Advanced Stats are simply numbers that do neither of these things by themselves, and that generally are not particularly complicated. Essentially, a group of people who are good at math and also big fans of basketball gradually realized over the last few years that if they were going to continue and try and prove things that are happening in the sport analytically, they needed better proof than what was in the box score. What they came up with are new sets of numbers that are better at breaking down what is actually happening on the basketball court, moment to moment.
Another thing to remember is that none of these numbers are ever "wrong." For the numbers to be "wrong," math as a construct would have to be invalid, and I promise, it isn't. Every single number we use does accurately reflect what that stat is supposed to measure. However, some stats, and their corresponding measurements, can be (and often are), interpreted poorly.
For example, when the Mavericks have had Shawn Marion on the court this season, mathematically and without question, the Mavs have been worse. This is a true statement. It would be a poor interpretation, though, to say that Marion is a drain on the Mavs. A more accurate interpretation might be that he's been in some really awful lineups, and that it's probably in Dallas' best interest to stop playing him at Power Forward.
All of that in mind, it's probably best to now talk about and explain the major different advanced stats that you'll see both in this column and in statistically minded columns all throughout the blogosphere. Hopefully, if you ever need a reminder about a certain type of statistic, you can refer back to this column as a refresher.
For consistencies sake, I've broken the current metrics down into three major categories: Pace Adjusted Stats, Aggregate Stats, and Advanced Stats.
Pace Adjusted Stats
These were really the first major advanced stats, along with John Hollinger's PER, and they're pretty much the most useful by a wide margin. They're by far the most widely used as well.
The idea behind Pace Adjusted Stats is simple: normal measures of offensive and defensive efficacy (points per game and points allowed per game) were not good enough because, simply, some teams play faster than others. Meaning that some teams have more possessions in a game than others, which means that some players have more chances to score, assist, rebound, etc. than others get. After all, most of the teams that lead the league in points per game aren't necessarily the best, but they are the fastest.
What Pace Adjusted Stats do is they give us a way to measure how good an offense or defense is by taking speed of play out of the equation. The solution became Points per 100 Possessions and Points Allowed per 100 possessions (or Points per Possession, depending on what you prefer).
Instead of taking the average points scored in a game, we can take the average points scored every time a team takes the ball up or down the court. Same goes for Rebounds, Assists, Steals, Turnovers, and Blocks. All of those metrics are normally influenced by speed of the game, and the Pace Adjusted versions give us a better measure of how well a player assists, steals, and blocks the ball on every play.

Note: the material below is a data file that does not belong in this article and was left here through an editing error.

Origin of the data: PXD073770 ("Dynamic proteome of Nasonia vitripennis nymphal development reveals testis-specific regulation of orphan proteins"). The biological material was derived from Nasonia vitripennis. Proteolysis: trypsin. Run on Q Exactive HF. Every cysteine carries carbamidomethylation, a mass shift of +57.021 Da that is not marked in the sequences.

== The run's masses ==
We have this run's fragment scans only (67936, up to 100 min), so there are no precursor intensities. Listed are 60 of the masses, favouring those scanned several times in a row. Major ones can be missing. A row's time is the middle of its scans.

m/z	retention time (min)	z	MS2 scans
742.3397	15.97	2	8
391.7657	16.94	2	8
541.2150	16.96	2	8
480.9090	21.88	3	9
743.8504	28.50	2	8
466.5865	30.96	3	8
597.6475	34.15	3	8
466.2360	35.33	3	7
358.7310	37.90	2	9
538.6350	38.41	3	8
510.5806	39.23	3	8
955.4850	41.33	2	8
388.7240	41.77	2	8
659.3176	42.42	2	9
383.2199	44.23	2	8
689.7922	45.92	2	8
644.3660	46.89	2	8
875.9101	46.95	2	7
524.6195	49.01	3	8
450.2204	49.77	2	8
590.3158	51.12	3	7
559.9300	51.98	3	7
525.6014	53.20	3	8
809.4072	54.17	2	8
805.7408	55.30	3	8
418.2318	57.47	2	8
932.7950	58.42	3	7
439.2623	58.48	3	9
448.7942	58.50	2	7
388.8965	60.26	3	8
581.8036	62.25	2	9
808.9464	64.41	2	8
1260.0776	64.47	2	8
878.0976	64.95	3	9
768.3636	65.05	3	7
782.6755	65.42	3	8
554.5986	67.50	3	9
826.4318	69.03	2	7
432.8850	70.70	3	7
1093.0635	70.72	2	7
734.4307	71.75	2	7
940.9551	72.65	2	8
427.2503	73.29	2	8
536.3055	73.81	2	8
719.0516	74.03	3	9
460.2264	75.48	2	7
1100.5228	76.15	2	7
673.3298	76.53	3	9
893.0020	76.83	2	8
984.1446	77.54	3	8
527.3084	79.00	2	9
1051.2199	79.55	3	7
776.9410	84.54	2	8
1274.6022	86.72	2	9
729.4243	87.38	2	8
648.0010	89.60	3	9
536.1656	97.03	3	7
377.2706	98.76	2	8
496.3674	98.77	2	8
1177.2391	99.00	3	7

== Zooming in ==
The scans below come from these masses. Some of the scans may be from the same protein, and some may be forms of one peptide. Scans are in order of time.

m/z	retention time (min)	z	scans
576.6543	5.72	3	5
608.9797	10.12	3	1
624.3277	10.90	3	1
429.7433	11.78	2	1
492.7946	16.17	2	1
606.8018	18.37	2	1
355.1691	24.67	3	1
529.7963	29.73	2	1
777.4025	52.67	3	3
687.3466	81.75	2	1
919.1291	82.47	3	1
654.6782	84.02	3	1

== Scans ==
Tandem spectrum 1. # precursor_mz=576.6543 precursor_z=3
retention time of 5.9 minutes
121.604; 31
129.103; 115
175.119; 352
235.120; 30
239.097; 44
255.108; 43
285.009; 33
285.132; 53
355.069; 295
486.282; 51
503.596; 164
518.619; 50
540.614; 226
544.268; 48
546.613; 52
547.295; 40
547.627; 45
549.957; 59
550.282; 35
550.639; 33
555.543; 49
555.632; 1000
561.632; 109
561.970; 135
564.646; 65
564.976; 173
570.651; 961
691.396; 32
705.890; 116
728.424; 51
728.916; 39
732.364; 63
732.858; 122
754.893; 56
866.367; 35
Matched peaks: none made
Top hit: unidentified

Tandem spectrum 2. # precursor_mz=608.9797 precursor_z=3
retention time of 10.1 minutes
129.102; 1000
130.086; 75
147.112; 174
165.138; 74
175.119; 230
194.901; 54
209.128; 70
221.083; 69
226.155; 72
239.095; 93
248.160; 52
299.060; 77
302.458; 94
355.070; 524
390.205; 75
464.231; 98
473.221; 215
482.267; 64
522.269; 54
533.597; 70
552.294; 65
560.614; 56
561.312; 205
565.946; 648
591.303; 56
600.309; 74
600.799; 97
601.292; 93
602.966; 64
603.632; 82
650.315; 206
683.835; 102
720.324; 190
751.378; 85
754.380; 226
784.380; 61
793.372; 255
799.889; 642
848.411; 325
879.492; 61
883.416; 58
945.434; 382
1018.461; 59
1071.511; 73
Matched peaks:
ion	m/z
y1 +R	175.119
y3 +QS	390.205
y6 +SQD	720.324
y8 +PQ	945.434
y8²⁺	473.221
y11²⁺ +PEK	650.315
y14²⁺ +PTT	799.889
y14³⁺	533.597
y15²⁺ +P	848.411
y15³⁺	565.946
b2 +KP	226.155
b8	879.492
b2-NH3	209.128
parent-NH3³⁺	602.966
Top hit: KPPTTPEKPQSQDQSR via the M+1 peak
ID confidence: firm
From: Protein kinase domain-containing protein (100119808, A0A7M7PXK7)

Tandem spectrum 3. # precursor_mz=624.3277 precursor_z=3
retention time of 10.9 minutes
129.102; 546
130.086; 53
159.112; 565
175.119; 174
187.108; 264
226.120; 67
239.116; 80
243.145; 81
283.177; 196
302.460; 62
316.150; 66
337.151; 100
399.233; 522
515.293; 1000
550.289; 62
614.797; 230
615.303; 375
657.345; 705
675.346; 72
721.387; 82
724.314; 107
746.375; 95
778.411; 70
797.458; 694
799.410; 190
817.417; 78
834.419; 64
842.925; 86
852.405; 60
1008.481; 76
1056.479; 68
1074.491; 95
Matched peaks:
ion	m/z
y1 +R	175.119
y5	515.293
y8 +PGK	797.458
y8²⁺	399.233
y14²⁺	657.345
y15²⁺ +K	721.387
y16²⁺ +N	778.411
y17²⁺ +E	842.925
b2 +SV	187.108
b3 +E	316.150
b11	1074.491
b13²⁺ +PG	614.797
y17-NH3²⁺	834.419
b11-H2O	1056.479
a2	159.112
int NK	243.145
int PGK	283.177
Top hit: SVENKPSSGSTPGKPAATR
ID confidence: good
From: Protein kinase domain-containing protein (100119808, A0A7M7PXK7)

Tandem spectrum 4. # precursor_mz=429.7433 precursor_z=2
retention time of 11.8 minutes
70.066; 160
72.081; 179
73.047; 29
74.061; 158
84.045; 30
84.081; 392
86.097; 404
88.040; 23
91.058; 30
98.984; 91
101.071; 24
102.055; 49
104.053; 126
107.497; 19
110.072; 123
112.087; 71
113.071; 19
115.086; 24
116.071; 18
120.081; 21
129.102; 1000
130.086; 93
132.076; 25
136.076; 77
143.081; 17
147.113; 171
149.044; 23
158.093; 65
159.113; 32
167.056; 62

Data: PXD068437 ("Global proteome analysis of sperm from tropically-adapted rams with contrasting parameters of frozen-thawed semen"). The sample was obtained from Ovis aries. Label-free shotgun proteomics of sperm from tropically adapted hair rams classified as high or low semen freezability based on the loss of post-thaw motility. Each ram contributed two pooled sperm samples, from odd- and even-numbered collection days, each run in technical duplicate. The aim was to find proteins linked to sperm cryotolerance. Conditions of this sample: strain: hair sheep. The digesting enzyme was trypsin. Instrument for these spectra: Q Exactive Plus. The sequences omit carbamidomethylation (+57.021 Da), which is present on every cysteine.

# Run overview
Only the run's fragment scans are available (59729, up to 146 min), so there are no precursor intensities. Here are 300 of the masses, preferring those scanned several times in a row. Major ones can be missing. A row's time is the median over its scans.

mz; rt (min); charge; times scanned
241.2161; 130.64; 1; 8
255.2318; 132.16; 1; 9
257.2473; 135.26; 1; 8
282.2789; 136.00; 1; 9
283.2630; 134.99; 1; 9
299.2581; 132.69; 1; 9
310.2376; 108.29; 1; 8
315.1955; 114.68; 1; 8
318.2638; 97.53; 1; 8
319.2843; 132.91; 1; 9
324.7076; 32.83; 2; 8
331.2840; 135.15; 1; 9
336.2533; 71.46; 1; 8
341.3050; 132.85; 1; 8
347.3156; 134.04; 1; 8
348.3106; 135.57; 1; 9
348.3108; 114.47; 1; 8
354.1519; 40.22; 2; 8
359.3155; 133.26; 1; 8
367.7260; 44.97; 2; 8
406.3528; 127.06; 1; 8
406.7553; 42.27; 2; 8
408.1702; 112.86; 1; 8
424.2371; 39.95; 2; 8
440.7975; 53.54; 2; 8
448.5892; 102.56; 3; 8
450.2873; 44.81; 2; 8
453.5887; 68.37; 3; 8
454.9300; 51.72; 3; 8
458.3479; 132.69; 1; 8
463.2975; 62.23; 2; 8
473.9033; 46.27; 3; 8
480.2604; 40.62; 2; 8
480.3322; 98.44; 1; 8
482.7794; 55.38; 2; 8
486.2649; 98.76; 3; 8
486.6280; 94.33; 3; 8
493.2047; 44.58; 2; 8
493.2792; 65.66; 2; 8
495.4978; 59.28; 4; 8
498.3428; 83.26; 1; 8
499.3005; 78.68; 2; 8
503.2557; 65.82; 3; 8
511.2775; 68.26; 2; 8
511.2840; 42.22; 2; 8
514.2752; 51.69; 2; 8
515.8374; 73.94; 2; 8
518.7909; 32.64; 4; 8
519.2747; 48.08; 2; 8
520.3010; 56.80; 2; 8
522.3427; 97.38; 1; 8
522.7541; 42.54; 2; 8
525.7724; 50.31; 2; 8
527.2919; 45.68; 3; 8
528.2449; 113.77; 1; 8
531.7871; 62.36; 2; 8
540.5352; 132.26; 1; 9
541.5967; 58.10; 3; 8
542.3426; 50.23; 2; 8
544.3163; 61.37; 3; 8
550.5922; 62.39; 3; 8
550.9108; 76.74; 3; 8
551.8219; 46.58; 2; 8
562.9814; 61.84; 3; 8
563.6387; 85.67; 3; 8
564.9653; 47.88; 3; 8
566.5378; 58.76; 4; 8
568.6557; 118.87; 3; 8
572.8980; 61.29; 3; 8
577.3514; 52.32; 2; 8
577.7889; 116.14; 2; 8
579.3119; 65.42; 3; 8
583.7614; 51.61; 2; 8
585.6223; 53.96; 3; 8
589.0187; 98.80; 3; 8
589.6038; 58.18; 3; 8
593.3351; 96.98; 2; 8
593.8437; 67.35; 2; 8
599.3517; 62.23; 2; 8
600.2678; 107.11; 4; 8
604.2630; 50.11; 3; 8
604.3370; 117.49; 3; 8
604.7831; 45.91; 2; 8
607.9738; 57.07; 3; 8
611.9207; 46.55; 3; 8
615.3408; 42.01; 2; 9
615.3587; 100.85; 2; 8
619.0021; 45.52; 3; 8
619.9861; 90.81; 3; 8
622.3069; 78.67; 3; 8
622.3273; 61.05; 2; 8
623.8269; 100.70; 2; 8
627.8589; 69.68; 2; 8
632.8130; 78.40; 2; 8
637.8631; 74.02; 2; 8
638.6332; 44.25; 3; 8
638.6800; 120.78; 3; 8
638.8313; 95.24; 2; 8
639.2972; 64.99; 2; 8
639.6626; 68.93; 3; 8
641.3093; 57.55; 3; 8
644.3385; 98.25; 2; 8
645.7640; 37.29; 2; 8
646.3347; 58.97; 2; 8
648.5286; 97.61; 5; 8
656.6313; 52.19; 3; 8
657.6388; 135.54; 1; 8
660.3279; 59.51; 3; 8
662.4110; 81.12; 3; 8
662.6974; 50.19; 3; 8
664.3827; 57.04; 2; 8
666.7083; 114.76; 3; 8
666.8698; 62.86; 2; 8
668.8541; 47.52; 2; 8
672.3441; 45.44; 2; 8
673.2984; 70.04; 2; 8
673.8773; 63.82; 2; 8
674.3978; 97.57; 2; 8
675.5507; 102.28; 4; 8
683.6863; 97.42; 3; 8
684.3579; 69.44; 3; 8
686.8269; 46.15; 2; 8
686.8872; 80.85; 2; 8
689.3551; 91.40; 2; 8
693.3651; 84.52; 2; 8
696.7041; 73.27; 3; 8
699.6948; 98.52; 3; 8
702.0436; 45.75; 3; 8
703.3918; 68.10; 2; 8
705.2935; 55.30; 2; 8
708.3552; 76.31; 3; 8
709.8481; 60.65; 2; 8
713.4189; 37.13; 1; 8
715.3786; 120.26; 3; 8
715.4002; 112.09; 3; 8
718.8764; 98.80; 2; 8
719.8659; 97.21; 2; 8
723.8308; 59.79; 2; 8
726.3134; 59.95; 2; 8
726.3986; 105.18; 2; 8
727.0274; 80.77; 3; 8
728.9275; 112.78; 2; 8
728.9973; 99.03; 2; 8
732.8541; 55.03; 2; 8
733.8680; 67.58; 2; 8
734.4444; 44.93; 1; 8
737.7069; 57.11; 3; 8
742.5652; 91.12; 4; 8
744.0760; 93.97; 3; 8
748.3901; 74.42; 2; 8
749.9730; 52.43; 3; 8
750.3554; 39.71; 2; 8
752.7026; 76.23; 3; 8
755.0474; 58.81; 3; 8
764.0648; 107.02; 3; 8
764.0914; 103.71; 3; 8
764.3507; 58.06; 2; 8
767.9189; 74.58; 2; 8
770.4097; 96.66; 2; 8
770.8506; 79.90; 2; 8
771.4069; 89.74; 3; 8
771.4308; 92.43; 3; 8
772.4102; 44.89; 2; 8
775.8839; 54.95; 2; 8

- Team Points Per Possession (Synergy Sports): The average number of points that a team scores, not per game, but per each possession played. This measure attempts to take pace out of consideration in order to give the ability to directly compare different team's offenses, without having to worry about how fast they play. Points Per Game is found by dividing Total Points by Games Played. Points per Possessions is found by Dividing Total Points by Possessions Played (or, less accurately but more easily found, by dividing Points Per Game by Possessions per Game).
- Team Points Per 100 Possessions (OffRtg or ORtg; NBA.com, Basketball-Reference.com): The exact same thing as Points Per Possession, but arbitrarily bigger because big numbers are more fun and decimals are yucky. To find this, you multiply Points Per Possession by 100. An average offense scores about 103-104 points per 100 possessions. 115 is unbelievable, and below 100 is pretty bad.
NBA.com also includes Points per 100 Possessions that a team scores while Player X or Lineup Y is on the court. This is a good measure of an individual's contribution to team offense.
- Team Points Allowed Per 100 Possessions (DefRtg or DRtg; NBA.com, Basketball-Reference.com): How many points that a team typically allows, pace adjusted for possessions instead of "per game." Best measure of a defense, the same way that Points per 100 Possessions is the best measure of offense. Below 95 is unbelievably good, below 100 is solid, 102 is average, and 105 or above is awful.
NBA.com also includes the Points per 100 Possessions that a team allows while Player X or Lineup Y is on the court. This is a good measure of an individual's contribution to team defense.
- Player Points per 100 Possessions (ORtg; Basketball-Reference.com): This is an attempt to see how well a player scores on his own, which is more difficult to calculate. Instead of Points Per Game, it's more like the "average number of points scored over the course of 100 possessions where this player tried to score." It's imperfect, but a good measure nonetheless. 100 is bad, 105 is pretty average, 115 is great, 120 or above is elite.